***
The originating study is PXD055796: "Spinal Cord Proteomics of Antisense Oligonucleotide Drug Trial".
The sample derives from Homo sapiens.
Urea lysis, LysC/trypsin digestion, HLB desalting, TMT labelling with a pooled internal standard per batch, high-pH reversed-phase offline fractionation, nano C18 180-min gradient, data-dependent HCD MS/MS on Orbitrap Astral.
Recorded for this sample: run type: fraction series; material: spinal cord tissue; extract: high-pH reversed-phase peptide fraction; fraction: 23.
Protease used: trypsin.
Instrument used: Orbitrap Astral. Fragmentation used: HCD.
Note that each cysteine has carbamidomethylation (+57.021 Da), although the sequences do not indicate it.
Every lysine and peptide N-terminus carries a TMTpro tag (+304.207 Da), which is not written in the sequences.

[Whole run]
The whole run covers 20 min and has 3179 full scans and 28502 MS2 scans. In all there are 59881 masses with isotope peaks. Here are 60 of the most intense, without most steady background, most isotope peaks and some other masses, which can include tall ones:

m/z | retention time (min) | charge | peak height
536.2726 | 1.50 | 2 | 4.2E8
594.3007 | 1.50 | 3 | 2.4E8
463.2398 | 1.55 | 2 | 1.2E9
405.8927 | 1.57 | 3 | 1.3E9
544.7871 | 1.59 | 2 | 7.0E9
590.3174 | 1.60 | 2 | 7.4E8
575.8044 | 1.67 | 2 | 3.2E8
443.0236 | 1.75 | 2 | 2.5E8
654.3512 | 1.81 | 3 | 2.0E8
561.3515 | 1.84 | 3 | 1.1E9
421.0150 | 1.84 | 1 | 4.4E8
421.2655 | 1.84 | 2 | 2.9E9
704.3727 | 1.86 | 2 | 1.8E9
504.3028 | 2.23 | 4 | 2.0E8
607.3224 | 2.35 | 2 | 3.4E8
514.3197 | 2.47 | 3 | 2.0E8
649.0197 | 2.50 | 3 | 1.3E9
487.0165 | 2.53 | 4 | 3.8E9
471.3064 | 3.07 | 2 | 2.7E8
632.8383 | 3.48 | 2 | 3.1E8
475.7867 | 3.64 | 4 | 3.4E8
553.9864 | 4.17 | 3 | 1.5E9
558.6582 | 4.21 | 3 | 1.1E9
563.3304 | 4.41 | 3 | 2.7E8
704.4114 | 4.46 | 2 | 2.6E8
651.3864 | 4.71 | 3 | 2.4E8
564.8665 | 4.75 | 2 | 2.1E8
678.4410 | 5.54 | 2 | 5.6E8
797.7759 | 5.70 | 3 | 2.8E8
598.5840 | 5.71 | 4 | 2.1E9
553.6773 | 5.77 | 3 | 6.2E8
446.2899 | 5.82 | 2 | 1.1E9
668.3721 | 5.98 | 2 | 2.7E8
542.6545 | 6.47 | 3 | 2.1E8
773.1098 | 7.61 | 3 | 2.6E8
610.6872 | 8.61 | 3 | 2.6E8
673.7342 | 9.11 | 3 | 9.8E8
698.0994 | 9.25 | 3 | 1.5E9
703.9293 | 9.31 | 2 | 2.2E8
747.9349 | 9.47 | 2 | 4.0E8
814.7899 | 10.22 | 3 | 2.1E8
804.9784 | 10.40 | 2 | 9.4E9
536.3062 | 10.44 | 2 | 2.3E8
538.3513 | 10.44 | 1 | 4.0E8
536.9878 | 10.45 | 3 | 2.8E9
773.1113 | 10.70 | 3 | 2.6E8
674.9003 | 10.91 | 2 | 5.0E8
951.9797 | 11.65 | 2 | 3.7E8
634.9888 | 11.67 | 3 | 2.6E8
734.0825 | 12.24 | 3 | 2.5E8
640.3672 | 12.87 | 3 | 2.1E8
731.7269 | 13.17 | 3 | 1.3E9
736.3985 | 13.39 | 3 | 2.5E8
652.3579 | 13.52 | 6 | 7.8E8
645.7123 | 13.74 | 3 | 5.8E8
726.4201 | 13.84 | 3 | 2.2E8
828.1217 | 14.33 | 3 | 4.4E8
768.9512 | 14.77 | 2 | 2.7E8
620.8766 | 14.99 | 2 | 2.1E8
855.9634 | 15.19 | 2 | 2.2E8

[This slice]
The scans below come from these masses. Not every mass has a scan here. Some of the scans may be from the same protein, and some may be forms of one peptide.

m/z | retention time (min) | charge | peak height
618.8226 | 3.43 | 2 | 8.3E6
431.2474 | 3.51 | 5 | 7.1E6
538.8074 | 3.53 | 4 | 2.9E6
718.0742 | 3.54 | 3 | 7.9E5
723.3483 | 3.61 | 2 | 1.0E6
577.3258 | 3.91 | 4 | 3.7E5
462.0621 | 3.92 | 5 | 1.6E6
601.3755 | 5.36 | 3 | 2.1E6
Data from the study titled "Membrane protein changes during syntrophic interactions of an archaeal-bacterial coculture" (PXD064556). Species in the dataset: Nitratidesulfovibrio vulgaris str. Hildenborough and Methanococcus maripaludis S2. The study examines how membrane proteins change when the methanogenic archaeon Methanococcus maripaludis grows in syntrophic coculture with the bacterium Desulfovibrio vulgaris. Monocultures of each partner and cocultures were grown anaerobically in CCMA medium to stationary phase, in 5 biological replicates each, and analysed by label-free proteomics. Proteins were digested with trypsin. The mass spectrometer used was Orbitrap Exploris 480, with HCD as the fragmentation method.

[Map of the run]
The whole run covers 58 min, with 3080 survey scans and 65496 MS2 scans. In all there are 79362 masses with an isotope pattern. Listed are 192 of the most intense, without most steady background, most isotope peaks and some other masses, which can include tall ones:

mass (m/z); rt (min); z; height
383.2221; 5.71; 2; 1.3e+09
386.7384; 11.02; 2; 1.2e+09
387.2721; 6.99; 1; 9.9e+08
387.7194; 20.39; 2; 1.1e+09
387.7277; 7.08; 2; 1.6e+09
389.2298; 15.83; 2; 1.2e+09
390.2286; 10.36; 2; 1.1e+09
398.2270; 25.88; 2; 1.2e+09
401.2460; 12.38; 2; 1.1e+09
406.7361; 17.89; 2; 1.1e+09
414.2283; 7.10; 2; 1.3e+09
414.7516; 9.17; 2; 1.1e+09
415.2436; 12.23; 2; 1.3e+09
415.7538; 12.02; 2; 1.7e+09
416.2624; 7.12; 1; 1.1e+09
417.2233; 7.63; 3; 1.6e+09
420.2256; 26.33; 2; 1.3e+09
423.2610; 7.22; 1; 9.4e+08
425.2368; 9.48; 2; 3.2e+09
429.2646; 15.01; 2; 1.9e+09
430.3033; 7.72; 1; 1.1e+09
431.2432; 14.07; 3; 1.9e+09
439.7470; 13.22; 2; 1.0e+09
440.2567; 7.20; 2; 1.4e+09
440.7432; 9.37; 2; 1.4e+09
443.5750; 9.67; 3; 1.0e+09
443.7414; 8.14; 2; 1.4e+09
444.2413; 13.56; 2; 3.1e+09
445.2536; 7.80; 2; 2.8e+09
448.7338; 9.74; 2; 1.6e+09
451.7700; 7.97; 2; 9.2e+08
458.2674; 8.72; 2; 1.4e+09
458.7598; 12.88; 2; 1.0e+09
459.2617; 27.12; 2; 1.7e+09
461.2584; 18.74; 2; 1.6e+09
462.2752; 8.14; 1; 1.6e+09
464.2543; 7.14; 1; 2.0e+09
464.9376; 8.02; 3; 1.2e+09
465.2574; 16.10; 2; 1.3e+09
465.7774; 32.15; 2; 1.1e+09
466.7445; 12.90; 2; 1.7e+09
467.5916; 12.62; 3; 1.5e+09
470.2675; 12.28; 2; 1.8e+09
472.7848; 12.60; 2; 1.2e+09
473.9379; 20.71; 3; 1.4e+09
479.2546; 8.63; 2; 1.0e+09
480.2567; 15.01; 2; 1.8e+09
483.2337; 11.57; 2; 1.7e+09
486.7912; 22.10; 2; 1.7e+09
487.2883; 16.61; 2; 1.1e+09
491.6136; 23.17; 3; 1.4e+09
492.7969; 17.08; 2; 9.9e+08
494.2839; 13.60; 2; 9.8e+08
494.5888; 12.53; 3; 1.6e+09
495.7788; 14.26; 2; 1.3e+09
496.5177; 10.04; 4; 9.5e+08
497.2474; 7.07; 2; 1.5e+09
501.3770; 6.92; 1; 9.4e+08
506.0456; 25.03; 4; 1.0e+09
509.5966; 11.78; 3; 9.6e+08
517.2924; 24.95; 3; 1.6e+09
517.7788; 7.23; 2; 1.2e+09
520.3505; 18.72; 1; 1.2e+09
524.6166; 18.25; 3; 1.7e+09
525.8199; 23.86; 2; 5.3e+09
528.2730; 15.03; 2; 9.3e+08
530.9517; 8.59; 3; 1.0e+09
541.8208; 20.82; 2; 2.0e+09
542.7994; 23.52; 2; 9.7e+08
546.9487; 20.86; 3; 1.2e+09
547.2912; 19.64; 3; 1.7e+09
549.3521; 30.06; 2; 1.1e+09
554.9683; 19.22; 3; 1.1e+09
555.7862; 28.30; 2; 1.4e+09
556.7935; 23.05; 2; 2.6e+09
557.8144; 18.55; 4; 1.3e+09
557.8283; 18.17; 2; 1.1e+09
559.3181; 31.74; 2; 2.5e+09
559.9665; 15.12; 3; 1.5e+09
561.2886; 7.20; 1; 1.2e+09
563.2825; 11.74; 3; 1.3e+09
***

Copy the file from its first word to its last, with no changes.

The originating study is PXD055796: "Spinal Cord Proteomics of Antisense Oligonucleotide Drug Trial".
The sample derives from Homo sapiens.
Urea lysis, LysC/trypsin digestion, HLB desalting, TMT labelling with a pooled internal standard per batch, high-pH reversed-phase offline fractionation, nano C18 180-min gradient, data-dependent HCD MS/MS on Orbitrap Astral.
Recorded for this sample: run type: fraction series; material: spinal cord tissue; extract: high-pH reversed-phase peptide fraction; fraction: 23.
Protease used: trypsin.
Instrument used: Orbitrap Astral. Fragmentation used: HCD.
Note that each cysteine has carbamidomethylation (+57.021 Da), although the sequences do not indicate it.
Every lysine and peptide N-terminus carries a TMTpro tag (+304.207 Da), which is not written in the sequences.

[Whole run]
The whole run covers 20 min and has 3179 full scans and 28502 MS2 scans. In all there are 59881 masses with isotope peaks. Here are 60 of the most intense, without most steady background, most isotope peaks and some other masses, which can include tall ones:

m/z | retention time (min) | charge | peak height
536.2726 | 1.50 | 2 | 4.2E8
594.3007 | 1.50 | 3 | 2.4E8
463.2398 | 1.55 | 2 | 1.2E9
405.8927 | 1.57 | 3 | 1.3E9
544.7871 | 1.59 | 2 | 7.0E9
590.3174 | 1.60 | 2 | 7.4E8
575.8044 | 1.67 | 2 | 3.2E8
443.0236 | 1.75 | 2 | 2.5E8
654.3512 | 1.81 | 3 | 2.0E8
561.3515 | 1.84 | 3 | 1.1E9
421.0150 | 1.84 | 1 | 4.4E8
421.2655 | 1.84 | 2 | 2.9E9
704.3727 | 1.86 | 2 | 1.8E9
504.3028 | 2.23 | 4 | 2.0E8
607.3224 | 2.35 | 2 | 3.4E8
514.3197 | 2.47 | 3 | 2.0E8
649.0197 | 2.50 | 3 | 1.3E9
487.0165 | 2.53 | 4 | 3.8E9
471.3064 | 3.07 | 2 | 2.7E8
632.8383 | 3.48 | 2 | 3.1E8
475.7867 | 3.64 | 4 | 3.4E8
553.9864 | 4.17 | 3 | 1.5E9
558.6582 | 4.21 | 3 | 1.1E9
563.3304 | 4.41 | 3 | 2.7E8
704.4114 | 4.46 | 2 | 2.6E8
651.3864 | 4.71 | 3 | 2.4E8
564.8665 | 4.75 | 2 | 2.1E8
678.4410 | 5.54 | 2 | 5.6E8
797.7759 | 5.70 | 3 | 2.8E8
598.5840 | 5.71 | 4 | 2.1E9
553.6773 | 5.77 | 3 | 6.2E8
446.2899 | 5.82 | 2 | 1.1E9
668.3721 | 5.98 | 2 | 2.7E8
542.6545 | 6.47 | 3 | 2.1E8
773.1098 | 7.61 | 3 | 2.6E8
610.6872 | 8.61 | 3 | 2.6E8
673.7342 | 9.11 | 3 | 9.8E8
698.0994 | 9.25 | 3 | 1.5E9
703.9293 | 9.31 | 2 | 2.2E8
747.9349 | 9.47 | 2 | 4.0E8
814.7899 | 10.22 | 3 | 2.1E8
804.9784 | 10.40 | 2 | 9.4E9
536.3062 | 10.44 | 2 | 2.3E8
538.3513 | 10.44 | 1 | 4.0E8
536.9878 | 10.45 | 3 | 2.8E9
773.1113 | 10.70 | 3 | 2.6E8
674.9003 | 10.91 | 2 | 5.0E8
951.9797 | 11.65 | 2 | 3.7E8
634.9888 | 11.67 | 3 | 2.6E8
734.0825 | 12.24 | 3 | 2.5E8
640.3672 | 12.87 | 3 | 2.1E8
731.7269 | 13.17 | 3 | 1.3E9
736.3985 | 13.39 | 3 | 2.5E8
652.3579 | 13.52 | 6 | 7.8E8
645.7123 | 13.74 | 3 | 5.8E8
726.4201 | 13.84 | 3 | 2.2E8
828.1217 | 14.33 | 3 | 4.4E8
768.9512 | 14.77 | 2 | 2.7E8
620.8766 | 14.99 | 2 | 2.1E8
855.9634 | 15.19 | 2 | 2.2E8

[This slice]
The scans below come from these masses. Not every mass has a scan here. Some of the scans may be from the same protein, and some may be forms of one peptide.

m/z | retention time (min) | charge | peak height
618.8226 | 3.43 | 2 | 8.3E6
431.2474 | 3.51 | 5 | 7.1E6
538.8074 | 3.53 | 4 | 2.9E6
718.0742 | 3.54 | 3 | 7.9E5
723.3483 | 3.61 | 2 | 1.0E6
577.3258 | 3.91 | 4 | 3.7E5
462.0621 | 3.92 | 5 | 1.6E6
601.3755 | 5.36 | 3 | 2.1E6
Data from the study titled "Membrane protein changes during syntrophic interactions of an archaeal-bacterial coculture" (PXD064556). Species in the dataset: Nitratidesulfovibrio vulgaris str. Hildenborough and Methanococcus maripaludis S2. The study examines how membrane proteins change when the methanogenic archaeon Methanococcus maripaludis grows in syntrophic coculture with the bacterium Desulfovibrio vulgaris. Monocultures of each partner and cocultures were grown anaerobically in CCMA medium to stationary phase, in 5 biological replicates each, and analysed by label-free proteomics. Proteins were digested with trypsin. The mass spectrometer used was Orbitrap Exploris 480, with HCD as the fragmentation method.

[Map of the run]
The whole run covers 58 min, with 3080 survey scans and 65496 MS2 scans. In all there are 79362 masses with an isotope pattern. Listed are 192 of the most intense, without most steady background, most isotope peaks and some other masses, which can include tall ones:

mass (m/z); rt (min); z; height
383.2221; 5.71; 2; 1.3e+09
386.7384; 11.02; 2; 1.2e+09
387.2721; 6.99; 1; 9.9e+08
387.7194; 20.39; 2; 1.1e+09
387.7277; 7.08; 2; 1.6e+09
389.2298; 15.83; 2; 1.2e+09
390.2286; 10.36; 2; 1.1e+09
398.2270; 25.88; 2; 1.2e+09
401.2460; 12.38; 2; 1.1e+09
406.7361; 17.89; 2; 1.1e+09
414.2283; 7.10; 2; 1.3e+09
414.7516; 9.17; 2; 1.1e+09
415.2436; 12.23; 2; 1.3e+09
415.7538; 12.02; 2; 1.7e+09
416.2624; 7.12; 1; 1.1e+09
417.2233; 7.63; 3; 1.6e+09
420.2256; 26.33; 2; 1.3e+09
423.2610; 7.22; 1; 9.4e+08
425.2368; 9.48; 2; 3.2e+09
429.2646; 15.01; 2; 1.9e+09
430.3033; 7.72; 1; 1.1e+09
431.2432; 14.07; 3; 1.9e+09
439.7470; 13.22; 2; 1.0e+09
440.2567; 7.20; 2; 1.4e+09
440.7432; 9.37; 2; 1.4e+09
443.5750; 9.67; 3; 1.0e+09
443.7414; 8.14; 2; 1.4e+09
444.2413; 13.56; 2; 3.1e+09
445.2536; 7.80; 2; 2.8e+09
448.7338; 9.74; 2; 1.6e+09
451.7700; 7.97; 2; 9.2e+08
458.2674; 8.72; 2; 1.4e+09
458.7598; 12.88; 2; 1.0e+09
459.2617; 27.12; 2; 1.7e+09
461.2584; 18.74; 2; 1.6e+09
462.2752; 8.14; 1; 1.6e+09
464.2543; 7.14; 1; 2.0e+09
464.9376; 8.02; 3; 1.2e+09
465.2574; 16.10; 2; 1.3e+09
465.7774; 32.15; 2; 1.1e+09
466.7445; 12.90; 2; 1.7e+09
467.5916; 12.62; 3; 1.5e+09
470.2675; 12.28; 2; 1.8e+09
472.7848; 12.60; 2; 1.2e+09
473.9379; 20.71; 3; 1.4e+09
479.2546; 8.63; 2; 1.0e+09
480.2567; 15.01; 2; 1.8e+09
483.2337; 11.57; 2; 1.7e+09
486.7912; 22.10; 2; 1.7e+09
487.2883; 16.61; 2; 1.1e+09
491.6136; 23.17; 3; 1.4e+09
492.7969; 17.08; 2; 9.9e+08
494.2839; 13.60; 2; 9.8e+08
494.5888; 12.53; 3; 1.6e+09
495.7788; 14.26; 2; 1.3e+09
496.5177; 10.04; 4; 9.5e+08
497.2474; 7.07; 2; 1.5e+09
501.3770; 6.92; 1; 9.4e+08
506.0456; 25.03; 4; 1.0e+09
509.5966; 11.78; 3; 9.6e+08
517.2924; 24.95; 3; 1.6e+09
517.7788; 7.23; 2; 1.2e+09
520.3505; 18.72; 1; 1.2e+09
524.6166; 18.25; 3; 1.7e+09
525.8199; 23.86; 2; 5.3e+09
528.2730; 15.03; 2; 9.3e+08
530.9517; 8.59; 3; 1.0e+09
541.8208; 20.82; 2; 2.0e+09
542.7994; 23.52; 2; 9.7e+08
546.9487; 20.86; 3; 1.2e+09
547.2912; 19.64; 3; 1.7e+09
549.3521; 30.06; 2; 1.1e+09
554.9683; 19.22; 3; 1.1e+09
555.7862; 28.30; 2; 1.4e+09
556.7935; 23.05; 2; 2.6e+09
557.8144; 18.55; 4; 1.3e+09
557.8283; 18.17; 2; 1.1e+09
559.3181; 31.74; 2; 2.5e+09
559.9665; 15.12; 3; 1.5e+09
561.2886; 7.20; 1; 1.2e+09
563.2825; 11.74; 3; 1.3e+09